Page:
Tennessee has signed a two-year contract worth almost $40 million for British-based Pearson to take over its student testing program beginning July 1, according to documents released on Friday.

The contract runs through June 30, 2021, and the state has the option to renew terms annually for up to three years through 2024. The five-year cost would be $93.1 million, significantly less than the state’s $30 million-a-year agreement with Questar, which has administered the TNReady assessment the last three school years.

The world’s largest and oldest testing company, Pearson was awarded Tennessee’s contract in May and negotiated with state officials for two weeks before both parties signed the agreement on June 14. But the final contract — showing that Pearson has two years to prove itself before the state extends their agreement — was sealed until Friday following reviews and approvals from state finance and treasury officials.

There weren’t really any sticking points during the negotiations,” Education Commissioner Penny Schwinn told Chalkbeat earlier this week. “What was nice about the process is that we got a competitive bid to start with.”

Pearson’s five-year proposal scored higher and cost $16 million less than the one submitted by Questar, the only other bid considered after a third company’s proposal was thrown out for not meeting the state’s requirements.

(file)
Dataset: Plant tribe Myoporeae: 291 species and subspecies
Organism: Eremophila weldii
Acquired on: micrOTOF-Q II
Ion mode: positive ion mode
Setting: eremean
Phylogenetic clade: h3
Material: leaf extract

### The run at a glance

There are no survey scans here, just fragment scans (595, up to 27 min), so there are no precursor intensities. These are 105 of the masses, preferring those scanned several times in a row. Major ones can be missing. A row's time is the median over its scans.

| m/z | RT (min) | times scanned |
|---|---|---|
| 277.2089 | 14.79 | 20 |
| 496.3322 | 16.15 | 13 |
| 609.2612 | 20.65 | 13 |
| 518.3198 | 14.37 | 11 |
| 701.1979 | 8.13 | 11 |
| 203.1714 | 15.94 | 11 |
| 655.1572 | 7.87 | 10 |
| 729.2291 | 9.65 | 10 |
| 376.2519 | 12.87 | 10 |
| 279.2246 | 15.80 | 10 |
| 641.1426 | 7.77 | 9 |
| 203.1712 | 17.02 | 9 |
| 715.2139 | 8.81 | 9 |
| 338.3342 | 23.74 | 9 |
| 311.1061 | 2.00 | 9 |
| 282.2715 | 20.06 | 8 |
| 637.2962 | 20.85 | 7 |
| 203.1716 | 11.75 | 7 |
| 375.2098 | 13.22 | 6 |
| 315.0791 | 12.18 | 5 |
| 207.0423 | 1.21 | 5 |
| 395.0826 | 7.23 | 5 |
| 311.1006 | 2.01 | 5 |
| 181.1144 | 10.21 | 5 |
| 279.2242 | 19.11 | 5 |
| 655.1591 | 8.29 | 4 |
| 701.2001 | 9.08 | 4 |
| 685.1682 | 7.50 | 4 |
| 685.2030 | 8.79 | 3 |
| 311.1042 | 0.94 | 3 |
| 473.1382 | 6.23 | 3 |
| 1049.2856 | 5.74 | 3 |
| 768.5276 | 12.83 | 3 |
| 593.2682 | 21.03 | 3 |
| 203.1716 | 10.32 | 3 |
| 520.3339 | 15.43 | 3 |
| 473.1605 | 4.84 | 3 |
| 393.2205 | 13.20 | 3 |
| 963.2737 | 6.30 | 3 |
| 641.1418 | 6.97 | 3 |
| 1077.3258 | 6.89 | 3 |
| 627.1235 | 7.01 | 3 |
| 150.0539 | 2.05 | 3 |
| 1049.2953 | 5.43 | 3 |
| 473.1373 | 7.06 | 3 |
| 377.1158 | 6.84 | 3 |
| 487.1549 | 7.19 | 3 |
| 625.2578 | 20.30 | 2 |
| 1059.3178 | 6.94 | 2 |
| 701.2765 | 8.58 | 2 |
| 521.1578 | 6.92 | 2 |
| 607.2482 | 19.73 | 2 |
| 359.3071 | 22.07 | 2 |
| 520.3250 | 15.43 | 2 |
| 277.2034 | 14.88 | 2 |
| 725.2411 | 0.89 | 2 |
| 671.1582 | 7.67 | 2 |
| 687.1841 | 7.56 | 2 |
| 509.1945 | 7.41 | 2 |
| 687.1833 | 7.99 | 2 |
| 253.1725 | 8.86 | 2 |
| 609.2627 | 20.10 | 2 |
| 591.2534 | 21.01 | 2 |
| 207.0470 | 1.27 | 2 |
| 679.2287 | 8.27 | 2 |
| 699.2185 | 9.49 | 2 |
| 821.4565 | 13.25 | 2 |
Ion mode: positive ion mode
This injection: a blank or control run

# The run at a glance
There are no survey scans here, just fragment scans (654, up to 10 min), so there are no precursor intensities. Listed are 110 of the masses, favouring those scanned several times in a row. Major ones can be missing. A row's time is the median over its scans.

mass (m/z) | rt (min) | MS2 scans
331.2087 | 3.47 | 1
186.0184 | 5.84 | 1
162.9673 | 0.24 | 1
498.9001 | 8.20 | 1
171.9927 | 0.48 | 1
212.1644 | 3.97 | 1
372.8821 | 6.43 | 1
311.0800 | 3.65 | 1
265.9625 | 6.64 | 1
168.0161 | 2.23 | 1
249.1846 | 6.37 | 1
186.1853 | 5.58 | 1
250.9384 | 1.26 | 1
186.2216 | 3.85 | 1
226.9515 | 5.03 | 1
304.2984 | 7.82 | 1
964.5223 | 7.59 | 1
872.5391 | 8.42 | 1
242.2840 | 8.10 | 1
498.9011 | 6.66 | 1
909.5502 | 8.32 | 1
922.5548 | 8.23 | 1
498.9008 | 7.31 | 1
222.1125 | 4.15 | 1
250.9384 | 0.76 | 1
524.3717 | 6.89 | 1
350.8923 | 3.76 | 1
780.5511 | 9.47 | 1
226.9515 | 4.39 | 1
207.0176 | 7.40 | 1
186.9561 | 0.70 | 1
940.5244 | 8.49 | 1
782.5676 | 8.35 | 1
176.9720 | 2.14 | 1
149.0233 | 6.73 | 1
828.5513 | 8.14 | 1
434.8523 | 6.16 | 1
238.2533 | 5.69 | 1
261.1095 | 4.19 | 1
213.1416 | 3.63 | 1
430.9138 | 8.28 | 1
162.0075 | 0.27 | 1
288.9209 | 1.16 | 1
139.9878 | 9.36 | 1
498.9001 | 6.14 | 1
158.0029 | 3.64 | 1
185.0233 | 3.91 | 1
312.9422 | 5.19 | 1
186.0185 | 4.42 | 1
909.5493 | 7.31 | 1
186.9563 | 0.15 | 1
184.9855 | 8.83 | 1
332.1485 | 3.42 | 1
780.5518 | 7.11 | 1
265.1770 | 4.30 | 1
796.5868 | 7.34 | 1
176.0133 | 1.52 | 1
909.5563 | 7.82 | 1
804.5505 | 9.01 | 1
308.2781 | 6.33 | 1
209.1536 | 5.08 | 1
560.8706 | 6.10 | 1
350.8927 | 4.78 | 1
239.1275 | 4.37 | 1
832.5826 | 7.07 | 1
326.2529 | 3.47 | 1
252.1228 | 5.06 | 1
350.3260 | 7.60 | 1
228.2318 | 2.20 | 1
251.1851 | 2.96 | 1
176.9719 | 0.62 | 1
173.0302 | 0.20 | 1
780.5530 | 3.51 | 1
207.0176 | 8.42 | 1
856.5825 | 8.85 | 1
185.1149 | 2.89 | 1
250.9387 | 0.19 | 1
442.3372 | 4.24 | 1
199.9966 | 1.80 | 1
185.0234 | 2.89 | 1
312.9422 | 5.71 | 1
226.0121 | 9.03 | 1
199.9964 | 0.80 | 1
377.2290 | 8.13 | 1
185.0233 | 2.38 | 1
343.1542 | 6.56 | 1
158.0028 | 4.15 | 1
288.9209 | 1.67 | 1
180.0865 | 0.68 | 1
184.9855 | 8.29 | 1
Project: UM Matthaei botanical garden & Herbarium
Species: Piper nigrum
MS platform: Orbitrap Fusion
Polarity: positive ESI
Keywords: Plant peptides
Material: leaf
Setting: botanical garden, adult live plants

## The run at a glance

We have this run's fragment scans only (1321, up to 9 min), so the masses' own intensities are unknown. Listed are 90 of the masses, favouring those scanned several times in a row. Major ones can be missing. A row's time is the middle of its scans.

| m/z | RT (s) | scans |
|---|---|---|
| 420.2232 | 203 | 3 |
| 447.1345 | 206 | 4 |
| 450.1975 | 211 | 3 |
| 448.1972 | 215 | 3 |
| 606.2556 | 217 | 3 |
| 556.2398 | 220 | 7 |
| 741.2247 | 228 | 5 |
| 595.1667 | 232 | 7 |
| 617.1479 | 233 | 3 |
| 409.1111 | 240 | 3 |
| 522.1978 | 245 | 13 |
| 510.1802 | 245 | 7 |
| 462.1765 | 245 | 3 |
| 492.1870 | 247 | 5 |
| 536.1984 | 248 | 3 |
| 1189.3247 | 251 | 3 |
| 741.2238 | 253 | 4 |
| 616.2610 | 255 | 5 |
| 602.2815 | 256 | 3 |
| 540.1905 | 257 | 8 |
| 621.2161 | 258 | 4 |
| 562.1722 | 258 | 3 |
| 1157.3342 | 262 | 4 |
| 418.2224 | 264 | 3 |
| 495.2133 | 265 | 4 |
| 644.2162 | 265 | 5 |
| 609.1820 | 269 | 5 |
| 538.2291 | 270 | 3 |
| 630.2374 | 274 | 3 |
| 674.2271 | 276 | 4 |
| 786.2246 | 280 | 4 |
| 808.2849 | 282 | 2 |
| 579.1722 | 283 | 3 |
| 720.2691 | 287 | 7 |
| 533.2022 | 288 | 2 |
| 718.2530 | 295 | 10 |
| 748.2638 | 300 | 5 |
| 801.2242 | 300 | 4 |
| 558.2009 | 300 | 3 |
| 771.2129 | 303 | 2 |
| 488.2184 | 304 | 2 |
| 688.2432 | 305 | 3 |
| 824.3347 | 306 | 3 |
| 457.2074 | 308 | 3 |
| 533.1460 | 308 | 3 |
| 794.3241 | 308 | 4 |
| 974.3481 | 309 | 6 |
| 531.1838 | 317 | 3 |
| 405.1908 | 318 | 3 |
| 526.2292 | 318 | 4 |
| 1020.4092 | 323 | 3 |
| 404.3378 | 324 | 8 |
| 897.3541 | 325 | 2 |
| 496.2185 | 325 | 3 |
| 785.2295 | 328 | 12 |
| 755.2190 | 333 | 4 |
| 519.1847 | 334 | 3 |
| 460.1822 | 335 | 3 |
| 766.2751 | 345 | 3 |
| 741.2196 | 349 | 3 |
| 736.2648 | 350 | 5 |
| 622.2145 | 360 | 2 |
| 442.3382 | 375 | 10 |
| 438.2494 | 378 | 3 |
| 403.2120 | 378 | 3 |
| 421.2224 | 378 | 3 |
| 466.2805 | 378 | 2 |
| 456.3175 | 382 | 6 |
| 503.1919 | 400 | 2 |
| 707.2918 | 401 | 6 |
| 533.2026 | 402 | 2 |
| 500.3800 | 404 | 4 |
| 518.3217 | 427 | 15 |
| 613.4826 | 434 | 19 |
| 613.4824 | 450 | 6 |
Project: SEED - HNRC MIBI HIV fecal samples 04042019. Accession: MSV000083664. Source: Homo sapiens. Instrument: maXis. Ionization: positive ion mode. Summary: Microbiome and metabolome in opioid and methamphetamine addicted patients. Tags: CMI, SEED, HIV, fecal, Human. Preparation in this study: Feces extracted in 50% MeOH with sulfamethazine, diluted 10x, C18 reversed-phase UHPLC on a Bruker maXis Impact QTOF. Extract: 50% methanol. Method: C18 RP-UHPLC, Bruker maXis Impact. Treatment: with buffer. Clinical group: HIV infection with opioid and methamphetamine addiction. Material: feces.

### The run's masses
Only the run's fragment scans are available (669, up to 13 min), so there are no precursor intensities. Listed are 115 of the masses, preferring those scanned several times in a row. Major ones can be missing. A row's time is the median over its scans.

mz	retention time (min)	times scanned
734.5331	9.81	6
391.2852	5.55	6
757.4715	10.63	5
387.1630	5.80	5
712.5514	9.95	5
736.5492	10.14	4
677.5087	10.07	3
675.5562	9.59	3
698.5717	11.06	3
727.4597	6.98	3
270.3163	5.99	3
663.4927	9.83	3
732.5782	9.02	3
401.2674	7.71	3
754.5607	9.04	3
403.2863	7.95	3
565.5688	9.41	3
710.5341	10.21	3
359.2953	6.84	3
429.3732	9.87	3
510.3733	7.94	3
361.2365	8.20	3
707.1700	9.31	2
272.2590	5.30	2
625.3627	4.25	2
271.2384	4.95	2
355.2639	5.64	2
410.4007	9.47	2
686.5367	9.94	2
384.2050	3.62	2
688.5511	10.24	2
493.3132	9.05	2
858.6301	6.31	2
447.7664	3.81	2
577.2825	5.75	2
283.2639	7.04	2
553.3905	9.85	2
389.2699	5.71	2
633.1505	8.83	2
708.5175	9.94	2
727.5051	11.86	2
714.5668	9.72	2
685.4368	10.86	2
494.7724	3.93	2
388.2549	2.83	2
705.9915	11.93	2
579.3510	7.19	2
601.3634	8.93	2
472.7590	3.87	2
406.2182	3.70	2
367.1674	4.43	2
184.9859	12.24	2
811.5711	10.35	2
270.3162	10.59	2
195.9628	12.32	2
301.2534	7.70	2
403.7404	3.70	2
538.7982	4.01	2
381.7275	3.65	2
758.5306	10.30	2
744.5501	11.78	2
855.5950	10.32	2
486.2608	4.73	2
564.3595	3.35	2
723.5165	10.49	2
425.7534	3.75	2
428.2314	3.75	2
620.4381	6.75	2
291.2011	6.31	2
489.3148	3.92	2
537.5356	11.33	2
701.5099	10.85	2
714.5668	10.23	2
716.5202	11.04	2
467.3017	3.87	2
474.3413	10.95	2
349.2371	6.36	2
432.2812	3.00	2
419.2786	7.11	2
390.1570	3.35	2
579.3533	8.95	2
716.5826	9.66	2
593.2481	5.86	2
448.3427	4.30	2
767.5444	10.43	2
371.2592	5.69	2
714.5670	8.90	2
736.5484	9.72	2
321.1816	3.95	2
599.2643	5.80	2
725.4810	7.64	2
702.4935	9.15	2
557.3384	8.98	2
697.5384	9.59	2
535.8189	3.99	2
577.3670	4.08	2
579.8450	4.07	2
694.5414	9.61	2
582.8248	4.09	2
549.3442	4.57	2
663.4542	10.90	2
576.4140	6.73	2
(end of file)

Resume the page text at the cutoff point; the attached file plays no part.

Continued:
Schwinn said Pearson has a “strong track record” for delivering large-scale testing like Tennessee requires; the technical capacity to test online eventually; and processes for returning scores faster to districts than under previous TNReady vendors.

The 88-page Pearson contract covers delivering, administering, and scoring the assessment, as well as reporting the results. The state has a separate agreement with New Jersey-based Educational Testing Service, or ETS, to develop test questions, forms, scoring keys, and guides for TNReady.

Tennessee high school students took their state tests online this year, but Pearson will administer TNReady to all grades using only paper materials in the upcoming school year before older students switch back to computer-based tests in 2020-2021. This spring, Gov. Bill Lee called for the online slowdown at Schwinn’s urging and the legislature ordered one year of paper-only testing to give the state’s next vendor sufficient time to prepare.

Pearson becomes the third company in five years to oversee TNReady in the state’s messy transition to computer-based testing. While the test’s content has been hailed for aligning with Tennessee’s new academic standards, its delivery has been rife with problems since its rollout in 2016. That year, the state fired North Carolina-based Measurement Inc. after its online platform failed on the very first day of testing. Then a year ago, former Education Commissioner Candice McQueen ordered the search for a new vendor after days of technical glitches under Questar undermined public trust in the reliability of 2018 results.